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Study region: We investigate the impacts of local temperature and precipitation trends on discharge and sediment loading by applying the model to a watershed in the northeastern US, where trends in increasing precipitation exceed those of other regions in North America. Study focus: In this study we simulate the response of watershed sediment loading to changing frequencies and magnitudes of extreme precipitation events using a coupled model that explicitly simulates streambank erosion and failure within a distributed watershed model. To drive the model, we use meteorological inputs from general circulation models (GCMs) as well as from a statistical weather generator (WG). New hydrological insights for the region: Changes in the timing and magnitude of snow melt and spring flows, as well as associated sediment mobilization, resulted from increases in temperature. Increases in discharge and sediment load resulted from increases in precipitation events exceeding the 95th percentile. In runs driven by WG weather data, positive trends were evident in peak (as well as annual) discharge and suspended sediment yields over the years modeled. No clear trends were seen in GCM-driven runs, which do not capture historically-observed trends in extreme precipitation. This work is consistent with other studies in that it shows important changes in discharge and sediment yields from a watershed resulting from ongoing changes in climate.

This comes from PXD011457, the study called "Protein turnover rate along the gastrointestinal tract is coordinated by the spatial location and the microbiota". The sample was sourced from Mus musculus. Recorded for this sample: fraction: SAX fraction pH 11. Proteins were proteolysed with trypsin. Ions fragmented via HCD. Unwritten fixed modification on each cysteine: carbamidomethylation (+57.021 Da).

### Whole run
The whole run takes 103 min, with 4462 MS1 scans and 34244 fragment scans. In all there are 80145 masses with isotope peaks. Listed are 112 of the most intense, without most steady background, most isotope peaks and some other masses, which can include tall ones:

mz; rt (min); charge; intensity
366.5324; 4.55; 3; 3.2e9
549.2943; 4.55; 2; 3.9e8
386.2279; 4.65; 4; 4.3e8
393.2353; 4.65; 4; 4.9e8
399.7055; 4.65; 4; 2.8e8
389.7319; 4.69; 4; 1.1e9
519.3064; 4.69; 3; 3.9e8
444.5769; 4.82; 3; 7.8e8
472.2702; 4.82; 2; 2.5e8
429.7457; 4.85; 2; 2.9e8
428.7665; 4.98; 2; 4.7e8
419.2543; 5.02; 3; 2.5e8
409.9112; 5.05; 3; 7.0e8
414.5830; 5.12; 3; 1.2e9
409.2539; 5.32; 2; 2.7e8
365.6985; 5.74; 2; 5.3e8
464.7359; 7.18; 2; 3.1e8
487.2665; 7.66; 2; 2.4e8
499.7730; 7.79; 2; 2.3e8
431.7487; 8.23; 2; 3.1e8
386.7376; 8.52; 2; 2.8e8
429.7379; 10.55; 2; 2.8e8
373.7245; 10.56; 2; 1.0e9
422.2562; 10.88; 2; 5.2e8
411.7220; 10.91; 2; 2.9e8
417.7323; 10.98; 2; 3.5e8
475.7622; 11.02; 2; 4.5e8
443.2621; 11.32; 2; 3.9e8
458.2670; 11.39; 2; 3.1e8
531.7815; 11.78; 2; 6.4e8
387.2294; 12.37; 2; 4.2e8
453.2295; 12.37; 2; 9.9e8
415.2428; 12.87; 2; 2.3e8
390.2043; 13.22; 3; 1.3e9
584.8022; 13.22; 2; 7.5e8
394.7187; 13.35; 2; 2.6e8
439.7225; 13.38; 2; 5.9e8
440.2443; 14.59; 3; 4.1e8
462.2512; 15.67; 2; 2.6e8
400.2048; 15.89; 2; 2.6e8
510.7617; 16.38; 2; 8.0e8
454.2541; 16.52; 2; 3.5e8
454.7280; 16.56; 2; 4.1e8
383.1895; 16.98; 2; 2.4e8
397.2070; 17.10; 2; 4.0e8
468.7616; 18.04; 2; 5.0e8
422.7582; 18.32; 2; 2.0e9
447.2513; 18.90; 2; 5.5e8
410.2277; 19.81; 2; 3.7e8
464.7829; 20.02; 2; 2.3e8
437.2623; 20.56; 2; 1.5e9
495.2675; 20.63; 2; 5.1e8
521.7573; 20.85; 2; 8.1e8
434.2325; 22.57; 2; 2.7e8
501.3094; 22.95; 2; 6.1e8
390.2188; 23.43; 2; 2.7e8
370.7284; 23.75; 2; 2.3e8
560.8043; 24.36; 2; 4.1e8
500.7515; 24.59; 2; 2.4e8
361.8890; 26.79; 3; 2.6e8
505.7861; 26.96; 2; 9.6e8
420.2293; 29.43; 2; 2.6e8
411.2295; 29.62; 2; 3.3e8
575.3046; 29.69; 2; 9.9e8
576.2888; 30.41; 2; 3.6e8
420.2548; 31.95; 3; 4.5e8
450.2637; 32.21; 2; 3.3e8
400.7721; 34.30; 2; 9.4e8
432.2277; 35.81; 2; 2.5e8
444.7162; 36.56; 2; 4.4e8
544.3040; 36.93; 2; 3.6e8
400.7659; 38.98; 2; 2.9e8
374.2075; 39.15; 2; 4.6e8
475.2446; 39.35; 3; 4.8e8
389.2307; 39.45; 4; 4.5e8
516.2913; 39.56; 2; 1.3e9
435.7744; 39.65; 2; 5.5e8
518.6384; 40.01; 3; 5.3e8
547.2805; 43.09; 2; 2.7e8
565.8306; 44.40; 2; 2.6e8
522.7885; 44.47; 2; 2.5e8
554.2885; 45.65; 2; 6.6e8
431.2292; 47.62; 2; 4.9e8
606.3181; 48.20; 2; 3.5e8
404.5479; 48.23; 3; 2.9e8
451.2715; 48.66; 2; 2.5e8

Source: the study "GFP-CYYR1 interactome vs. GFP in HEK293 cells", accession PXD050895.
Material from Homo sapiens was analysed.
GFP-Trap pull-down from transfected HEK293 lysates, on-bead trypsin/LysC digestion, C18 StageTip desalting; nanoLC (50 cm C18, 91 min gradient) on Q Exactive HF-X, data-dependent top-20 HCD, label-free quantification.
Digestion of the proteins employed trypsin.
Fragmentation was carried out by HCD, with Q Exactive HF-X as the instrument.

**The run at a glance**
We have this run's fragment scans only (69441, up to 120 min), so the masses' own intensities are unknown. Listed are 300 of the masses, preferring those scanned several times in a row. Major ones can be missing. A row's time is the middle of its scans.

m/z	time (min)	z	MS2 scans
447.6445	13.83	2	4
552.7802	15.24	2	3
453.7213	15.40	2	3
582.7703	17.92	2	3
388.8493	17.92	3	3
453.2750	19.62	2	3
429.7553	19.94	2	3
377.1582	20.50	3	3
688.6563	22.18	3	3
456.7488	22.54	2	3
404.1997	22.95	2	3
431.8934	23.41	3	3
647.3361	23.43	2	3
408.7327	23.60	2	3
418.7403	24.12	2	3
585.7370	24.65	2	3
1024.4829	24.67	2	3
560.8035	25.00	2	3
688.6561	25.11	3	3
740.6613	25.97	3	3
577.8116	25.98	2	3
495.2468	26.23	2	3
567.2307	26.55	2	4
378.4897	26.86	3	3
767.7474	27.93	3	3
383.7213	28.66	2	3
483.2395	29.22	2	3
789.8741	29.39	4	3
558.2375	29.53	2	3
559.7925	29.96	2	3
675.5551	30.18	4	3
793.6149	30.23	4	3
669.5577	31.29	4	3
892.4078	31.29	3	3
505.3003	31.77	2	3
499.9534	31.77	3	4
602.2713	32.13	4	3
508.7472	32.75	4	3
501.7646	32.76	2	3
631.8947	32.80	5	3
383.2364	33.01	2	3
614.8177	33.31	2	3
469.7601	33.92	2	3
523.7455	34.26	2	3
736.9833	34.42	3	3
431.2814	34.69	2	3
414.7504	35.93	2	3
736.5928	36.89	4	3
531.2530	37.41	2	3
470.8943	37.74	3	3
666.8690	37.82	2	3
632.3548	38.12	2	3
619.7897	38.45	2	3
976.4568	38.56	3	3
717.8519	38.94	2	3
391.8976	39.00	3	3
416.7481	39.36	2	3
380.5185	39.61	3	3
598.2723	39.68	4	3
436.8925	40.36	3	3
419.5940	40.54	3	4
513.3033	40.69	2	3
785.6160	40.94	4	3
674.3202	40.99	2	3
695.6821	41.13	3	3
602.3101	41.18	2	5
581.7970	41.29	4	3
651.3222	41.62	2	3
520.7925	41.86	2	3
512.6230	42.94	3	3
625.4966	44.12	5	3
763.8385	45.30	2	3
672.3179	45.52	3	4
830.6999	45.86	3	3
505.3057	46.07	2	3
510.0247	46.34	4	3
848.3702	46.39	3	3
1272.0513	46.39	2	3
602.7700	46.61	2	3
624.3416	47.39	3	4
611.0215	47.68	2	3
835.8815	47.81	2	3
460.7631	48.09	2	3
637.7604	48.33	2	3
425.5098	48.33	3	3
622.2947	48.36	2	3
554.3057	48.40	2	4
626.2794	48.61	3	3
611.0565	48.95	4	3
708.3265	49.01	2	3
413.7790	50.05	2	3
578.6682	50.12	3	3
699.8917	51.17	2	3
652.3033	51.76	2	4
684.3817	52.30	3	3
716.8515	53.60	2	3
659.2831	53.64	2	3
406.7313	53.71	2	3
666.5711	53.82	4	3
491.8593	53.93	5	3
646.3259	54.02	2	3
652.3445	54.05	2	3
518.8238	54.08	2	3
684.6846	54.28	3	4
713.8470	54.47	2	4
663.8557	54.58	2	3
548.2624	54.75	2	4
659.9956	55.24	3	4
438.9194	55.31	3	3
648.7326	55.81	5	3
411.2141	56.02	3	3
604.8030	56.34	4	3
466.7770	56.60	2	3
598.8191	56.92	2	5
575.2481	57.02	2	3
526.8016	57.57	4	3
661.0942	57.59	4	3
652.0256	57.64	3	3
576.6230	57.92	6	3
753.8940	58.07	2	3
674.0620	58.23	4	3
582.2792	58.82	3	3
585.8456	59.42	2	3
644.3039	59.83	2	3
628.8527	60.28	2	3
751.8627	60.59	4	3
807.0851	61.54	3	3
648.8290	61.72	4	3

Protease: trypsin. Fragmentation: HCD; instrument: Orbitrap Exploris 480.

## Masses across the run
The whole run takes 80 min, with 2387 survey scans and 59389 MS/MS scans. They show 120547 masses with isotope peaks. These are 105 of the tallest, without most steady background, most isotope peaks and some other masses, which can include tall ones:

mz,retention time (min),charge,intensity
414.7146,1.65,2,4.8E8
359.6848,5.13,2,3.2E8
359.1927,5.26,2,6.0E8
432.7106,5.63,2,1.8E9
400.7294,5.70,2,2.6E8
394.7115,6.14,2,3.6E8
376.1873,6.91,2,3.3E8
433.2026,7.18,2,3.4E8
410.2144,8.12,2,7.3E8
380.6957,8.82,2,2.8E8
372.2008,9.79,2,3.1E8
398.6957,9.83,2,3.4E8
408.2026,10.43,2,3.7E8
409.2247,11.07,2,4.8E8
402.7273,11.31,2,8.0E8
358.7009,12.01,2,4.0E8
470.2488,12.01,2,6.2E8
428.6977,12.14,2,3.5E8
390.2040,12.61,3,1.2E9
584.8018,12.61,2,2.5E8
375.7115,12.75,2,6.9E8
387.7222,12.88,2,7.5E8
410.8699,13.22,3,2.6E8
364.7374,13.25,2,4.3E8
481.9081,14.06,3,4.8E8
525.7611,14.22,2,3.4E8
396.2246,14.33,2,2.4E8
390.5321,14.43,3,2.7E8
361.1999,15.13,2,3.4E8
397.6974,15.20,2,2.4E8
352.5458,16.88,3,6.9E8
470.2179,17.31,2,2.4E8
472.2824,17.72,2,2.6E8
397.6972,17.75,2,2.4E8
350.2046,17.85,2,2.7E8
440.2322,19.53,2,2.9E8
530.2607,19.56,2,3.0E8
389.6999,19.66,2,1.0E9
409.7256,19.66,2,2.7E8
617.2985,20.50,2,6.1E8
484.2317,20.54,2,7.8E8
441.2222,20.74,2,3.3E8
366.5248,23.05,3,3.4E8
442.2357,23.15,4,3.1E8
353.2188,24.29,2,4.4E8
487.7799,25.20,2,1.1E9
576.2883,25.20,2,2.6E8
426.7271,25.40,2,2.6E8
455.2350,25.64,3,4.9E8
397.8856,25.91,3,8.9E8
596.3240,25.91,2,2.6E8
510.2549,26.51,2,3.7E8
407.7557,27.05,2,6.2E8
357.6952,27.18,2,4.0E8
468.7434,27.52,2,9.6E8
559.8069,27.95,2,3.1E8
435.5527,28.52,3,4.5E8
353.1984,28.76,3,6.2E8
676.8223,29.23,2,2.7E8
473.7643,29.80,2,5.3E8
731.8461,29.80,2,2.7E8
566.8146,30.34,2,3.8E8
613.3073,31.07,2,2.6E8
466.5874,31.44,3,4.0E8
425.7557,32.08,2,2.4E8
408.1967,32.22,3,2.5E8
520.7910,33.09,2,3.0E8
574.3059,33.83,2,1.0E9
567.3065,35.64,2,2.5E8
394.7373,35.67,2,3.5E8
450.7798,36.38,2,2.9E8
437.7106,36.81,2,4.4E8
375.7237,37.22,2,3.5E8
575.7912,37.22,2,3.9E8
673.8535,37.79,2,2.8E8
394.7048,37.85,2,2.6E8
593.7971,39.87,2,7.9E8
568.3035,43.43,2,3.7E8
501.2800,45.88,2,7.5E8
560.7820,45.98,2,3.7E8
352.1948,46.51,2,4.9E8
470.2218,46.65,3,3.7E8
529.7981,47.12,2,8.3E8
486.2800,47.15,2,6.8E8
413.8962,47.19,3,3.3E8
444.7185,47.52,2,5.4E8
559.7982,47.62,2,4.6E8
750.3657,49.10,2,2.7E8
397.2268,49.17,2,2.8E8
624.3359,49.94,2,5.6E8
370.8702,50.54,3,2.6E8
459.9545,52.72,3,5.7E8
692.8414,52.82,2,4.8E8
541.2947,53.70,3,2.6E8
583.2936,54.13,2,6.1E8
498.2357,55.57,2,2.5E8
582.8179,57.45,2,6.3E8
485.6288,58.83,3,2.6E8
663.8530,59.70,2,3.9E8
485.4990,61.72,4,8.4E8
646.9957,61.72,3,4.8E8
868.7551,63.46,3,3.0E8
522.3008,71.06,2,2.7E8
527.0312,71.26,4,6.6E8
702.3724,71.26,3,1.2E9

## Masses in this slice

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Creative Commons Attribution 4.0 International License
This work is licensed under a Creative Commons Attribution 4.0 International License.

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